A substantial percentage of students with ADHD symptoms severe enough to affect them both academically and socially are not getting any support in school for the disorder, says a new study based on the experiences of nearly 2,500 children and youth.
The Centers for Disease Control and Prevention estimates that a little over 9 percent of children and youths ages 2 to 17—about 6 million—have been diagnosed with attention deficit hyperactivity disorder at some point in their lives. According to the CDC, children with the chronic condition, which often lasts through adolescence and adulthood, may have trouble paying attention, be overly active, or have a hard time controlling impulsive behaviors. The CDC also notes that the rate of ADHD diagnosis has been on the rise.
In the study, parents of children who had been diagnosed with ADHD by a physician were asked to describe their childrens’ symptoms and what kind of interventions, if any, they were receiving. The parents were participants in the National Survey of the Diagnosis and Treatment of ADHD and Tourette Syndrome. The survey was conducted in 2014.
Many Children With ADHD Have Problems in School
Many of the children in the sample had a rocky school experience, their parents reported. About 51 percent reported problems overall with school, and 30 percent reported problems with peer relationships. Fifteen percent had received a D or F on their report card, nearly a quarter had repeated a grade, and almost 16 percent had been expelled from school or from child care.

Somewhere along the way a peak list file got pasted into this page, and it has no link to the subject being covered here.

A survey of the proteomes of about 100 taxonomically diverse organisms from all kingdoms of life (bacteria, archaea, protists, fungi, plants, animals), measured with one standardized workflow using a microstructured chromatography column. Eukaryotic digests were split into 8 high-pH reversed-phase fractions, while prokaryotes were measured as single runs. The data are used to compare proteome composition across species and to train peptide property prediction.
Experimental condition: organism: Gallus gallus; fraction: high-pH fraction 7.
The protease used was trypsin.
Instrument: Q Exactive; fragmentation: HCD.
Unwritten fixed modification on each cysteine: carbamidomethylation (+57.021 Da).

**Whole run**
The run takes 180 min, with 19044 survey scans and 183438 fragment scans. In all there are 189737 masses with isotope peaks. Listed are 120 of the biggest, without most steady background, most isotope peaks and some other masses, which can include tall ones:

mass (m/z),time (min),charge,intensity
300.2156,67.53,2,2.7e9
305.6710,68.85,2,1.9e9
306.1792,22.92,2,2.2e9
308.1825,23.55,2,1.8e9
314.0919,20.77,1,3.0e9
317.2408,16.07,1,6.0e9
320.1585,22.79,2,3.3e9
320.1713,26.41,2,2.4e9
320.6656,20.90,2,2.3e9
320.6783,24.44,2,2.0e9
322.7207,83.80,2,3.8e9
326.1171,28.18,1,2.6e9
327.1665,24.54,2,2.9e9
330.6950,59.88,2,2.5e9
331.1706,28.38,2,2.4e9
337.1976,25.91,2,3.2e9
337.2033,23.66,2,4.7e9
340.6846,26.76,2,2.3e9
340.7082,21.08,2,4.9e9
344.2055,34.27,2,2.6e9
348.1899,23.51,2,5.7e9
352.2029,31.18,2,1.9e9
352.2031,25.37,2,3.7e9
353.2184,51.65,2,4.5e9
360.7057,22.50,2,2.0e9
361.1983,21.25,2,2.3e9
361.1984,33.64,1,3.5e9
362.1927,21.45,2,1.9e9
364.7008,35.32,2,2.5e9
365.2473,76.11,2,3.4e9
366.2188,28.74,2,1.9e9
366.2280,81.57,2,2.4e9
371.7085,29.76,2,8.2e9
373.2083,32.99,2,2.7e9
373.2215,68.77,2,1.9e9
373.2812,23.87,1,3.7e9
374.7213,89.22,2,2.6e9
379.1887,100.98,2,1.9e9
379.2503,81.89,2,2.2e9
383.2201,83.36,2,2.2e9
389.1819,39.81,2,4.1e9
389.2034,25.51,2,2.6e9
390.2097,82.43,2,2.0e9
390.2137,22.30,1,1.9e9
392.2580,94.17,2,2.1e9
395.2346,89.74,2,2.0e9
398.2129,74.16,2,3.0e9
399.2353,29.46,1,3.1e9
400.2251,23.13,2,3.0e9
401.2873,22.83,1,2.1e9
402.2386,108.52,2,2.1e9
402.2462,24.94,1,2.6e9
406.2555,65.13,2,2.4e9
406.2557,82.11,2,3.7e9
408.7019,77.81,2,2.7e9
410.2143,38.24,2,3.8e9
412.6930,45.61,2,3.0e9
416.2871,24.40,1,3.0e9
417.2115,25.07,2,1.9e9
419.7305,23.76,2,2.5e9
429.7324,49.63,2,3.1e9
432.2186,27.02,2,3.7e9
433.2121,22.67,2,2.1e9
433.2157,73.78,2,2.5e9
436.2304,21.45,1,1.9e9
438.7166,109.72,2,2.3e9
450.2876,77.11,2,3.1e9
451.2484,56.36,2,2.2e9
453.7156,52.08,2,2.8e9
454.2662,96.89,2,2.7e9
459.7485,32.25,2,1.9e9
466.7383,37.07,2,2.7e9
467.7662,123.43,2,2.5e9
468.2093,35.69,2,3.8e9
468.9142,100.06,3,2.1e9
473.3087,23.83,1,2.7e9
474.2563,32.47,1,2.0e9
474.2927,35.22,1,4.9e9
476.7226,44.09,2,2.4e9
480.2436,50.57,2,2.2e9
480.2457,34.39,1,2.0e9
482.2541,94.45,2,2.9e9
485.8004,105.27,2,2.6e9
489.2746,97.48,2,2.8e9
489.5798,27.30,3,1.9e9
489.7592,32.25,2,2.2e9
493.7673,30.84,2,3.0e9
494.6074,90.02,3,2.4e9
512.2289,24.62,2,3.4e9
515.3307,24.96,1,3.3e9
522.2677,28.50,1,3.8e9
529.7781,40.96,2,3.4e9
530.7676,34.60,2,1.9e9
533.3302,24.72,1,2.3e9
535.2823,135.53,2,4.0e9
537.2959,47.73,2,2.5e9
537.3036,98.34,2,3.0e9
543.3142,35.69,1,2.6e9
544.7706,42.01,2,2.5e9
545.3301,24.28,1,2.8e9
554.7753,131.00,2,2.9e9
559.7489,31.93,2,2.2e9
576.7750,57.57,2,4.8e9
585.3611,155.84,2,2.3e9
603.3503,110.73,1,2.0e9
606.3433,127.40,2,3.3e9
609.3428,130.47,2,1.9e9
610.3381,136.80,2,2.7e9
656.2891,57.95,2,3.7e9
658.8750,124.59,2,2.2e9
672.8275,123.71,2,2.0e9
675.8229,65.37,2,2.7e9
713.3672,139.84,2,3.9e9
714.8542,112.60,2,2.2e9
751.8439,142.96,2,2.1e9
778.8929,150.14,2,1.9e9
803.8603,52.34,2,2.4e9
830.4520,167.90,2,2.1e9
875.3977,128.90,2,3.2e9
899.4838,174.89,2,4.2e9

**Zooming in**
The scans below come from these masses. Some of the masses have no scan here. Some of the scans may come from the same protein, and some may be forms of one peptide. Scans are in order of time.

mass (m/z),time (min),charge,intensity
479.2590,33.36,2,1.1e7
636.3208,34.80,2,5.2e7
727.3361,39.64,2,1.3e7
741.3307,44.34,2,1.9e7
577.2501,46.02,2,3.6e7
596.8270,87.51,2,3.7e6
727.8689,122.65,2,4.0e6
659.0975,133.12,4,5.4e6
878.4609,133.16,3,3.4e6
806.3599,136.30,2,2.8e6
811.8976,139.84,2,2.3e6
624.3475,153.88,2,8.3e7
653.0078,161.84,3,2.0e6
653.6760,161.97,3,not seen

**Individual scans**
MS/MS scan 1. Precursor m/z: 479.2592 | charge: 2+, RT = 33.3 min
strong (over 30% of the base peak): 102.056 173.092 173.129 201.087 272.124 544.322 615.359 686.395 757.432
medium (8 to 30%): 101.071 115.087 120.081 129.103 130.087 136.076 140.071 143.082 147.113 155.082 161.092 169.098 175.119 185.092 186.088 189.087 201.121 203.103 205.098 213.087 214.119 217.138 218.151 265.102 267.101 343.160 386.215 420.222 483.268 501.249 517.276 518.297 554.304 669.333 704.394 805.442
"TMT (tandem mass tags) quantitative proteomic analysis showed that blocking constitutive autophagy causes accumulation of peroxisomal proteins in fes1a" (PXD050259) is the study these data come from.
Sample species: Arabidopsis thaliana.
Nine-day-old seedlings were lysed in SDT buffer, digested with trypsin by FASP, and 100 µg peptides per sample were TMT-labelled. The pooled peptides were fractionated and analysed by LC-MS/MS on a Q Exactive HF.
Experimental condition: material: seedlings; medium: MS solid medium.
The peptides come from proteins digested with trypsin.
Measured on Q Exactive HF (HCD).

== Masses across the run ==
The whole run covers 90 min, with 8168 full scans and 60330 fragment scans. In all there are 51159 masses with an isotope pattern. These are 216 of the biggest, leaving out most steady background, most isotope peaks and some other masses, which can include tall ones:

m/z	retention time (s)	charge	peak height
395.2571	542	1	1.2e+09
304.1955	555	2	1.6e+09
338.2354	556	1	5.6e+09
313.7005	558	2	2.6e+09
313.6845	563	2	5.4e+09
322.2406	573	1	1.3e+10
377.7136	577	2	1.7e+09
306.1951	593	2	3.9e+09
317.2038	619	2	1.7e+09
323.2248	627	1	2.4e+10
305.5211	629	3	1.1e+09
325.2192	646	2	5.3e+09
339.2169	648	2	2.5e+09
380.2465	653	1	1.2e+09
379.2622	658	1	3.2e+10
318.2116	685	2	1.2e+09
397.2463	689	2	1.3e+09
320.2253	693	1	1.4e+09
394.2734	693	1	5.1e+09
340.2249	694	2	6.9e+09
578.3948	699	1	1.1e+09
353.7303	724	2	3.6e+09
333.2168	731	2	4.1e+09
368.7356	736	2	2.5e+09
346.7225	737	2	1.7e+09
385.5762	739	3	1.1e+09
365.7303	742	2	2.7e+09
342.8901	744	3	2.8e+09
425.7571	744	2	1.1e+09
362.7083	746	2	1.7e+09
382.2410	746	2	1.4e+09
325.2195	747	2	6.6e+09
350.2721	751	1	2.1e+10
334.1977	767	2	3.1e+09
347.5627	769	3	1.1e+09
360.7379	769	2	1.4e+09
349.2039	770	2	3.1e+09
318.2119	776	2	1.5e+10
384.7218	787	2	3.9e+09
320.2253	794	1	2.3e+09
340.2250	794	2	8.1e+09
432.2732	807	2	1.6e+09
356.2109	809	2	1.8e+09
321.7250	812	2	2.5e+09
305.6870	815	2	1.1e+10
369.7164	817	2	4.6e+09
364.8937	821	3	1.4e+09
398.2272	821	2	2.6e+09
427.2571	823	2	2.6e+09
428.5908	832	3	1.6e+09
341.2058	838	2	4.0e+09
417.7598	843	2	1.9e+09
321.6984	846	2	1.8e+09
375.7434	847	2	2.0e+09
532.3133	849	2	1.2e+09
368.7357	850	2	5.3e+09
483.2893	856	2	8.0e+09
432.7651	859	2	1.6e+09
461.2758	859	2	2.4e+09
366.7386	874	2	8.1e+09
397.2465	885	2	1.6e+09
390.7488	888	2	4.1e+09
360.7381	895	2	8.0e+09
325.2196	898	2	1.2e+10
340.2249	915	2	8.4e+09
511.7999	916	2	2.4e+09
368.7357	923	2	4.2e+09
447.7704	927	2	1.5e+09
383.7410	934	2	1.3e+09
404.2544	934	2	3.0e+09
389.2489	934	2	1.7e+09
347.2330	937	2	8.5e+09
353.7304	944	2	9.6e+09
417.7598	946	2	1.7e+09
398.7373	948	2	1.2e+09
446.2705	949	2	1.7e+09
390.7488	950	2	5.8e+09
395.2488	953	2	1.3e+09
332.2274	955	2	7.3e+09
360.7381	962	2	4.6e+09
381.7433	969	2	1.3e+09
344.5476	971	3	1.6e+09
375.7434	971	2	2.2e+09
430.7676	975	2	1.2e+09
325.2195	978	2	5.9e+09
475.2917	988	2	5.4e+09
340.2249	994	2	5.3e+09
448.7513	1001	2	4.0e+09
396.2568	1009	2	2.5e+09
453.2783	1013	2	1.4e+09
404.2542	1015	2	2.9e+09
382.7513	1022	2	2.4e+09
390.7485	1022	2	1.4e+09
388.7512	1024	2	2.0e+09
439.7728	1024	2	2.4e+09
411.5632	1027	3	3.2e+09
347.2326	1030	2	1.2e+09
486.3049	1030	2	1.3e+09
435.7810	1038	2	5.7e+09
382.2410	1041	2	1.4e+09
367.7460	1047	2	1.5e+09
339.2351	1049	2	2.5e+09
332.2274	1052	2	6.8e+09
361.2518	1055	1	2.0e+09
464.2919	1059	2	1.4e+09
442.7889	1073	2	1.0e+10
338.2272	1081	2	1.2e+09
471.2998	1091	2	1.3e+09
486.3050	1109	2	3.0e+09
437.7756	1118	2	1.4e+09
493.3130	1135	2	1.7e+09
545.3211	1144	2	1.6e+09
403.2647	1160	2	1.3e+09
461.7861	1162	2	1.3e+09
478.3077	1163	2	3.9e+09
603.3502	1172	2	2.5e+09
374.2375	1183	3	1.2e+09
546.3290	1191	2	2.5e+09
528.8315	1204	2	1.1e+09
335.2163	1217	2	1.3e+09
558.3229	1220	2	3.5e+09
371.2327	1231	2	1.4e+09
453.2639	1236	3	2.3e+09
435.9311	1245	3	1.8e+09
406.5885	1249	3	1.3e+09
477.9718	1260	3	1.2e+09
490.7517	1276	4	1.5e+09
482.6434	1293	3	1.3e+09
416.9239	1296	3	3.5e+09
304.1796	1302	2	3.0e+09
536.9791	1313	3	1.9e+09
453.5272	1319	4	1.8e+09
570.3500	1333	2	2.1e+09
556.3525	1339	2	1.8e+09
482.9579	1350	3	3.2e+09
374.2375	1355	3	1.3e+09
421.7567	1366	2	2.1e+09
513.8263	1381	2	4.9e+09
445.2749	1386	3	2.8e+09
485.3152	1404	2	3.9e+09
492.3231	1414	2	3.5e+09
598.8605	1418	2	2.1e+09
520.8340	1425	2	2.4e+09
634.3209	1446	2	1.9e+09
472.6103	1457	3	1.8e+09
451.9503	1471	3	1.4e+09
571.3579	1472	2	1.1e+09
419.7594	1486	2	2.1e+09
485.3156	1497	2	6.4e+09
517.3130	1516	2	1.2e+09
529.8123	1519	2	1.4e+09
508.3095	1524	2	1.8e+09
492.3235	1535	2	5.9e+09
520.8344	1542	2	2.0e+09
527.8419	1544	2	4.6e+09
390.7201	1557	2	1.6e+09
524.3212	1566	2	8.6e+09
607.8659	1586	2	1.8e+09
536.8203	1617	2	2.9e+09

About 69 percent of parents said their children were receiving one or more school services related to their ADHD, which might include enrollment in special education, tutoring, extra help from a teacher, preferential seating, or extra time to complete work.
About a third of parents reported their children received “classroom management” interventions, such as a reward system, behavioral modification, or a daily report card.
But that left a notable percentage of students who exhibited impairing symptoms getting no interventions at all, said George DuPaul, a professor of school psychology and the associate dean for research in the College of Education at Lehigh University. DuPaul was the lead author on the study, “Predictors of Receipt of School Services in a National Sample of Youth With ADHD.”
The gap between symptoms and services was particularly wide for adolescents and for students from low-income backgrounds or who were English-language learners, DuPaul said in an interview.
“School mental health professionals need to be advocates within our school districts for more proactive screening at the secondary level,” DuPaul said. “We also need to be funding mental helath supports at the secondary level.”
The primary provider of mental health services for children is schools, DuPaul also noted. “If the school drops the ball, particularly with those low-income kids, where is [intervention] going to happen?”
A version of this news article first appeared in the On Special Education blog.